Vegetables that grow above the ground have been exposed to light and the changes in the weather and don't need such cosseted cooking. They're plunged into boiling, salted water, which shortens the cooking time, ensuring they can be cooked until tender, yet maintain structure and flavour without becoming water-logged. The vegetables are cooked with the lid off, at a gentle boil (a fierce boil could cause vegetables with a delicate structure to disintegrate). Cooking greens, such as beans and broccoli, with the lid on can cause the vegetables to discolour. Vegetable acids, which would normally be driven off in the steam, sit on the inside of the lid, dripping back into the vegetables, causing discolouration and often an unpleasant odour or taste. To halt the cooking process (particularly useful if the vegetables are not to be served hot but are to be served in a salad or reheated), splash a cup or two of cold water over them (this is called 'refreshing'). It also helps maintain a good green colour. If you want to refresh the vegetables to keep the fresh colour, but you want to serve the vegetables hot, return them to the dry pan after refreshing, with a knob of butter and a grind of pepper and heat gently until hot (be careful not to fry them).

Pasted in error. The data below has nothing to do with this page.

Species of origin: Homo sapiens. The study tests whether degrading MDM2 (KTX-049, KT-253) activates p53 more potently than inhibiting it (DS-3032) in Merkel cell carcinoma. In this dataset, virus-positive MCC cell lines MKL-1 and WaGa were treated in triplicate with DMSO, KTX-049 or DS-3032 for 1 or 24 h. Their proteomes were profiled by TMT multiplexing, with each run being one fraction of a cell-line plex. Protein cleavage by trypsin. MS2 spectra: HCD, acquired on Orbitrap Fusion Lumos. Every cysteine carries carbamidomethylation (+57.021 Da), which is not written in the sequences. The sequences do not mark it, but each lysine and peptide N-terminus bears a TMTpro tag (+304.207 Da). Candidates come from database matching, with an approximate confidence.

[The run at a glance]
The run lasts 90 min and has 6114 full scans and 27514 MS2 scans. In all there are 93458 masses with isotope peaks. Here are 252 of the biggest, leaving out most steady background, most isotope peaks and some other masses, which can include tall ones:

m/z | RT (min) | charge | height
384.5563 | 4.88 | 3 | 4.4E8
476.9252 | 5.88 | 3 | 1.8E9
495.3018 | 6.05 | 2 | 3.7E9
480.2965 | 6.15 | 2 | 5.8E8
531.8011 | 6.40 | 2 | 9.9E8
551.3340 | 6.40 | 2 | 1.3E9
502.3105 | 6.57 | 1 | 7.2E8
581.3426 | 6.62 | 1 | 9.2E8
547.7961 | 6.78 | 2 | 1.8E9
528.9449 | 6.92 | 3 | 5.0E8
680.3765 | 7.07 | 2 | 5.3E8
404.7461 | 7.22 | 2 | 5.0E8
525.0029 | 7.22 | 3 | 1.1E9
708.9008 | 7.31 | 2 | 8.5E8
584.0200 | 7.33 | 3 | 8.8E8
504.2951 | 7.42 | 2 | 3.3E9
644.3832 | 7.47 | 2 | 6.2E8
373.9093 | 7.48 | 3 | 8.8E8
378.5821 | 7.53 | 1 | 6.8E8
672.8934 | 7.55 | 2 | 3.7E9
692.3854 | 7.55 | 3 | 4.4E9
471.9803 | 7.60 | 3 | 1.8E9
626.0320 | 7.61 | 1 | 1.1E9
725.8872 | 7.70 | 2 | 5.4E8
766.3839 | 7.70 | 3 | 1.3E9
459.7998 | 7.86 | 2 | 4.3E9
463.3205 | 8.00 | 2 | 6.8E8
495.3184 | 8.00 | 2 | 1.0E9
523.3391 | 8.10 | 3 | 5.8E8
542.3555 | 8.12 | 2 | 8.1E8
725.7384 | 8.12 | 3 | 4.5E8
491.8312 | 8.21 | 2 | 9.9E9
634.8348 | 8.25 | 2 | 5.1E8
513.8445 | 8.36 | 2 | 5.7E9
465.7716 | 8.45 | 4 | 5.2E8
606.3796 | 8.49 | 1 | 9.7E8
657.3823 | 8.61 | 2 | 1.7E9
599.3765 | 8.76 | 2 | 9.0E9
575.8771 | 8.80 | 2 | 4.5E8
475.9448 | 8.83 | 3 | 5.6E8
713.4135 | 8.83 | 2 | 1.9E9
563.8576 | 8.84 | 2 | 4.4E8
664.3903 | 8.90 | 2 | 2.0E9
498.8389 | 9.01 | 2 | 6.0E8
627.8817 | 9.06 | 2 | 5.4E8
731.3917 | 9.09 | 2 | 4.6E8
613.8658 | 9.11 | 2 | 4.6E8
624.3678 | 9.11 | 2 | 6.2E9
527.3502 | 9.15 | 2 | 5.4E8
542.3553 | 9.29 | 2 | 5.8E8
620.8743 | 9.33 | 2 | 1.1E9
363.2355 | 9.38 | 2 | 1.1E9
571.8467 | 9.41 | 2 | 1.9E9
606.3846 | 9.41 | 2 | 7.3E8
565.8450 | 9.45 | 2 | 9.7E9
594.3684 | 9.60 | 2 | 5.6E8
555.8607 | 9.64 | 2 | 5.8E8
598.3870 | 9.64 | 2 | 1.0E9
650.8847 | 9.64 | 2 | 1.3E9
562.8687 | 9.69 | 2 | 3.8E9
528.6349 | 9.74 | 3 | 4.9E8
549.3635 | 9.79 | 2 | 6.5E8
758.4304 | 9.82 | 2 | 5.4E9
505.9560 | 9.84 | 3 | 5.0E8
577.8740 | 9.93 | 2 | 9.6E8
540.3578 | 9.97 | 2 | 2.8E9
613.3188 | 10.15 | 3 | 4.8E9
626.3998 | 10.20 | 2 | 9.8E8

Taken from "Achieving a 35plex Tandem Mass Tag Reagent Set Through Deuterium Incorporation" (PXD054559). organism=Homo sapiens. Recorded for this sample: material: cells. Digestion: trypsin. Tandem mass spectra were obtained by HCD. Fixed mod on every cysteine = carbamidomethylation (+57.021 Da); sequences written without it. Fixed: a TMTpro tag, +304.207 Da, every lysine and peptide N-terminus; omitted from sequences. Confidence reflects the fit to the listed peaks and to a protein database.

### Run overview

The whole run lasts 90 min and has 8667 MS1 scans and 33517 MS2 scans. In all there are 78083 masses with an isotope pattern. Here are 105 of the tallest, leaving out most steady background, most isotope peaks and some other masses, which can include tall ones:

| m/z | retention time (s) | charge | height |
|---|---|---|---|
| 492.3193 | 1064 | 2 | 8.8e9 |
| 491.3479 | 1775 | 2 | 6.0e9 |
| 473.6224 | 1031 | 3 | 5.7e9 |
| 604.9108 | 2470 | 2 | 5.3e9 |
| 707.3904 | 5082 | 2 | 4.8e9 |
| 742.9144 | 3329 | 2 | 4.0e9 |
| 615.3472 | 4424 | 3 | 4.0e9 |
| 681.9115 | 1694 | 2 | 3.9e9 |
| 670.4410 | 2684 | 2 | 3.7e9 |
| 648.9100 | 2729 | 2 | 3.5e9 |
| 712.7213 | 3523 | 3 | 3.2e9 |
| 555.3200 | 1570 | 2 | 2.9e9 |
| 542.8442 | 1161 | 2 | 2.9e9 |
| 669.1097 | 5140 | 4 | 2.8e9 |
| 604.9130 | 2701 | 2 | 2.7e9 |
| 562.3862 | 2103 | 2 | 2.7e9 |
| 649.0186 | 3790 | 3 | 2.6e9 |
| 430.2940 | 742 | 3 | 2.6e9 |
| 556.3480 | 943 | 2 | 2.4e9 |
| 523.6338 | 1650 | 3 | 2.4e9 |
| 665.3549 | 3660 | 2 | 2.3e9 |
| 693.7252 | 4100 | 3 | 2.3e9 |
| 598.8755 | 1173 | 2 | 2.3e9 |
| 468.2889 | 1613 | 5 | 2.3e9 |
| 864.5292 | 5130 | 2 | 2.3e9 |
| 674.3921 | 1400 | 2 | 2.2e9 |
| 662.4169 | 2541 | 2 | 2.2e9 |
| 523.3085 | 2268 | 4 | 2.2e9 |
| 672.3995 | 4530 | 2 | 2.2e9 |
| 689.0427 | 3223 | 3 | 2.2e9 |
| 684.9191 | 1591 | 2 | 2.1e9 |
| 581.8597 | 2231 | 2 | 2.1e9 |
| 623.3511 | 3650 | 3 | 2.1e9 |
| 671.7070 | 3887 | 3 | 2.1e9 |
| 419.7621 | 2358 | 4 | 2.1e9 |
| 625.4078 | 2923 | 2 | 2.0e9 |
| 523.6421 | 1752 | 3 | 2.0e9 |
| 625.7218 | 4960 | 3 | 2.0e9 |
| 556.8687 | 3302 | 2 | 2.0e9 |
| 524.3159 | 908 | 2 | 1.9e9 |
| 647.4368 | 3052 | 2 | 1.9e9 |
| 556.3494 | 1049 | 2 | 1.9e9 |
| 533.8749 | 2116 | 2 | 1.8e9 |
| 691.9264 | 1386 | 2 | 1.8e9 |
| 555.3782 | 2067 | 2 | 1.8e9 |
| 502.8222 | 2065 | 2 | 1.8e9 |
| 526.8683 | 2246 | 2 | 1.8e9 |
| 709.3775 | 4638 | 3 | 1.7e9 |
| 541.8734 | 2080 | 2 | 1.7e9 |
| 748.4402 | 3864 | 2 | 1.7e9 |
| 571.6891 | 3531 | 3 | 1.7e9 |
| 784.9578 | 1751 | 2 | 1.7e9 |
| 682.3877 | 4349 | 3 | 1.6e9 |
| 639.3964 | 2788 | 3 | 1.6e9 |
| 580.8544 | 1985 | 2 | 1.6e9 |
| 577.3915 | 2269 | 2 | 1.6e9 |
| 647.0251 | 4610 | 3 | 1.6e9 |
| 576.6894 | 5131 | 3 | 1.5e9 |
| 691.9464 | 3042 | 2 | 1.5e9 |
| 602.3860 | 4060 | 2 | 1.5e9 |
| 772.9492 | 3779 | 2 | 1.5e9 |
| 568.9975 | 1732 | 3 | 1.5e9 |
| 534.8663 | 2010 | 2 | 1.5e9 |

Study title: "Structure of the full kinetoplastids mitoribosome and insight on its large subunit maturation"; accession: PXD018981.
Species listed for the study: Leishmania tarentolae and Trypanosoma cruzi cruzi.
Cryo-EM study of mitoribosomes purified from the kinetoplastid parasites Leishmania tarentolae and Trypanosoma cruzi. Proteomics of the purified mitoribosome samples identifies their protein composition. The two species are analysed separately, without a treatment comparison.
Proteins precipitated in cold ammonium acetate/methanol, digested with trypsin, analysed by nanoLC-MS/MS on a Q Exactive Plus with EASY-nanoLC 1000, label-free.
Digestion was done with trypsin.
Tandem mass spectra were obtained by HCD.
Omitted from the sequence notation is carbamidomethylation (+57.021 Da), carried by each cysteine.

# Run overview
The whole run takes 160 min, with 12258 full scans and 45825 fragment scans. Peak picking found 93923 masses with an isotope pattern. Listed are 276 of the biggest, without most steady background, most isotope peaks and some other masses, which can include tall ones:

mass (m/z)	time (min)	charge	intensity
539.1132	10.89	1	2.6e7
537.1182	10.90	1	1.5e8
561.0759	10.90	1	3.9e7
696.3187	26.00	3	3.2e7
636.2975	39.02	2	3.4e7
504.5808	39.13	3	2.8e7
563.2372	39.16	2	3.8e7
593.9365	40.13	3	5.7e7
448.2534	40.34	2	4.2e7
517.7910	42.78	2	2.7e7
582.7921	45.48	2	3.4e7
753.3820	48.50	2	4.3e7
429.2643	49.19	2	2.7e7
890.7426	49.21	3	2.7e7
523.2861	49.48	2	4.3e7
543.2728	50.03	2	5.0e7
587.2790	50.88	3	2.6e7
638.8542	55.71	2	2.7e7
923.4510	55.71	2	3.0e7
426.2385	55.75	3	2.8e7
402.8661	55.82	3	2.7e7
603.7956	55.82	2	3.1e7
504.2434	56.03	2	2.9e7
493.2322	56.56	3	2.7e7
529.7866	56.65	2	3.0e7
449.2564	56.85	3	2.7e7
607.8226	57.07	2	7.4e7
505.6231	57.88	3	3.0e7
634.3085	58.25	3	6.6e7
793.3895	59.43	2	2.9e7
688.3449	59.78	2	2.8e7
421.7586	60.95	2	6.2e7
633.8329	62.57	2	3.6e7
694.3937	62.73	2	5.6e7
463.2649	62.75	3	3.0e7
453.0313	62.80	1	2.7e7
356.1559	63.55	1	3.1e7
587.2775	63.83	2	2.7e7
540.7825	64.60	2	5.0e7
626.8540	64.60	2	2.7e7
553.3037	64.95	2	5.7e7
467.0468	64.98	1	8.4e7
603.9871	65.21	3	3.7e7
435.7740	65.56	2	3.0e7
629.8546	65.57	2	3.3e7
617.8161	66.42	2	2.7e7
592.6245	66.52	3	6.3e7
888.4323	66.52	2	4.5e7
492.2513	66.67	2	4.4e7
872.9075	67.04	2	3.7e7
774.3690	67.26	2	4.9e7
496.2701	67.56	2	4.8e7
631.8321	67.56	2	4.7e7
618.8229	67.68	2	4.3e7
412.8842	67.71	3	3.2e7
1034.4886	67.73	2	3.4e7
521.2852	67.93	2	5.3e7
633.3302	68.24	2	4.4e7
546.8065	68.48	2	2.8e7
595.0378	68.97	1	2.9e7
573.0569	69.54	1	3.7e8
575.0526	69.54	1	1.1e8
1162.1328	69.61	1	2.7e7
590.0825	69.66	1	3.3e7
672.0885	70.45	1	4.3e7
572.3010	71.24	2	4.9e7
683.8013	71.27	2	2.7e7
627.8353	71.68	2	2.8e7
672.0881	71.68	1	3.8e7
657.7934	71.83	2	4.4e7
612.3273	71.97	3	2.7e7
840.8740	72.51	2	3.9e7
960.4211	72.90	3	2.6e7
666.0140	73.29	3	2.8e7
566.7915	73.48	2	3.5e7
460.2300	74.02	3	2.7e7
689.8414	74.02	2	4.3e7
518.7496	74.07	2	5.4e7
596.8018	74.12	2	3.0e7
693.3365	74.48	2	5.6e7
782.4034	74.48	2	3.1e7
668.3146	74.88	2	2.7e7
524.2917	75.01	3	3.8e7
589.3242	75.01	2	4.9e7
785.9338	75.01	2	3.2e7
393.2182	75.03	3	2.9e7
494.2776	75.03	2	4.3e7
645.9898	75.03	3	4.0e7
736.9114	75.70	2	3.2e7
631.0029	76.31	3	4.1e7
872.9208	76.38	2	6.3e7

Cooking Root Vegetables
Root vegetables, or those which grow under the ground, usually have a firmer, denser structure than vegetables that grow above the ground, like beans and zucchini/courgette, which contain more water. Root vegetables and tubers are usually cooked by being placed in a saucepan of cold, salted water, brought to the boil, then cooked with the lid on, or partially on. This method is chosen as it is a gentle controlled way of cooking, heating things up slowly and allowing plenty of time for the heat to penetrate the denseness of the vegetables, and ensuring even cooking (fast boiling would soften the exterior before the centre was cooked). The lid stays on, or partially on, to trap in steam and to prevent the water level from dropping. If the vegetables are not kept immersed in the water, they will cook unevenly. Sometimes the water froths over if the pan is covered; angle it slightly to allow some steam to escape. When the vegetables are tender, drain them immediately.
There are many ways to steam food, but the principle remains the same: food is cooked by moist heat. The food does not sit in the boiling water, but above it, and cooks in the vapours. It's a very kind way of cooking in that food can be steamed without added fat and is therefore good for you. It is fast, efficient on fuel and doesn't create much mess in the kitchen. The food is easily digested, and an added bonus is that steamed food retains more of its water-soluble vitamins than boiled food.
The items to be cooked can either be directly exposed to the steam by placing them in a steaming basket or on a rack in the steamer, or they can be put on a plate or material such as foil or banana leaves, which will catch the juices, and the steam can pass around the food.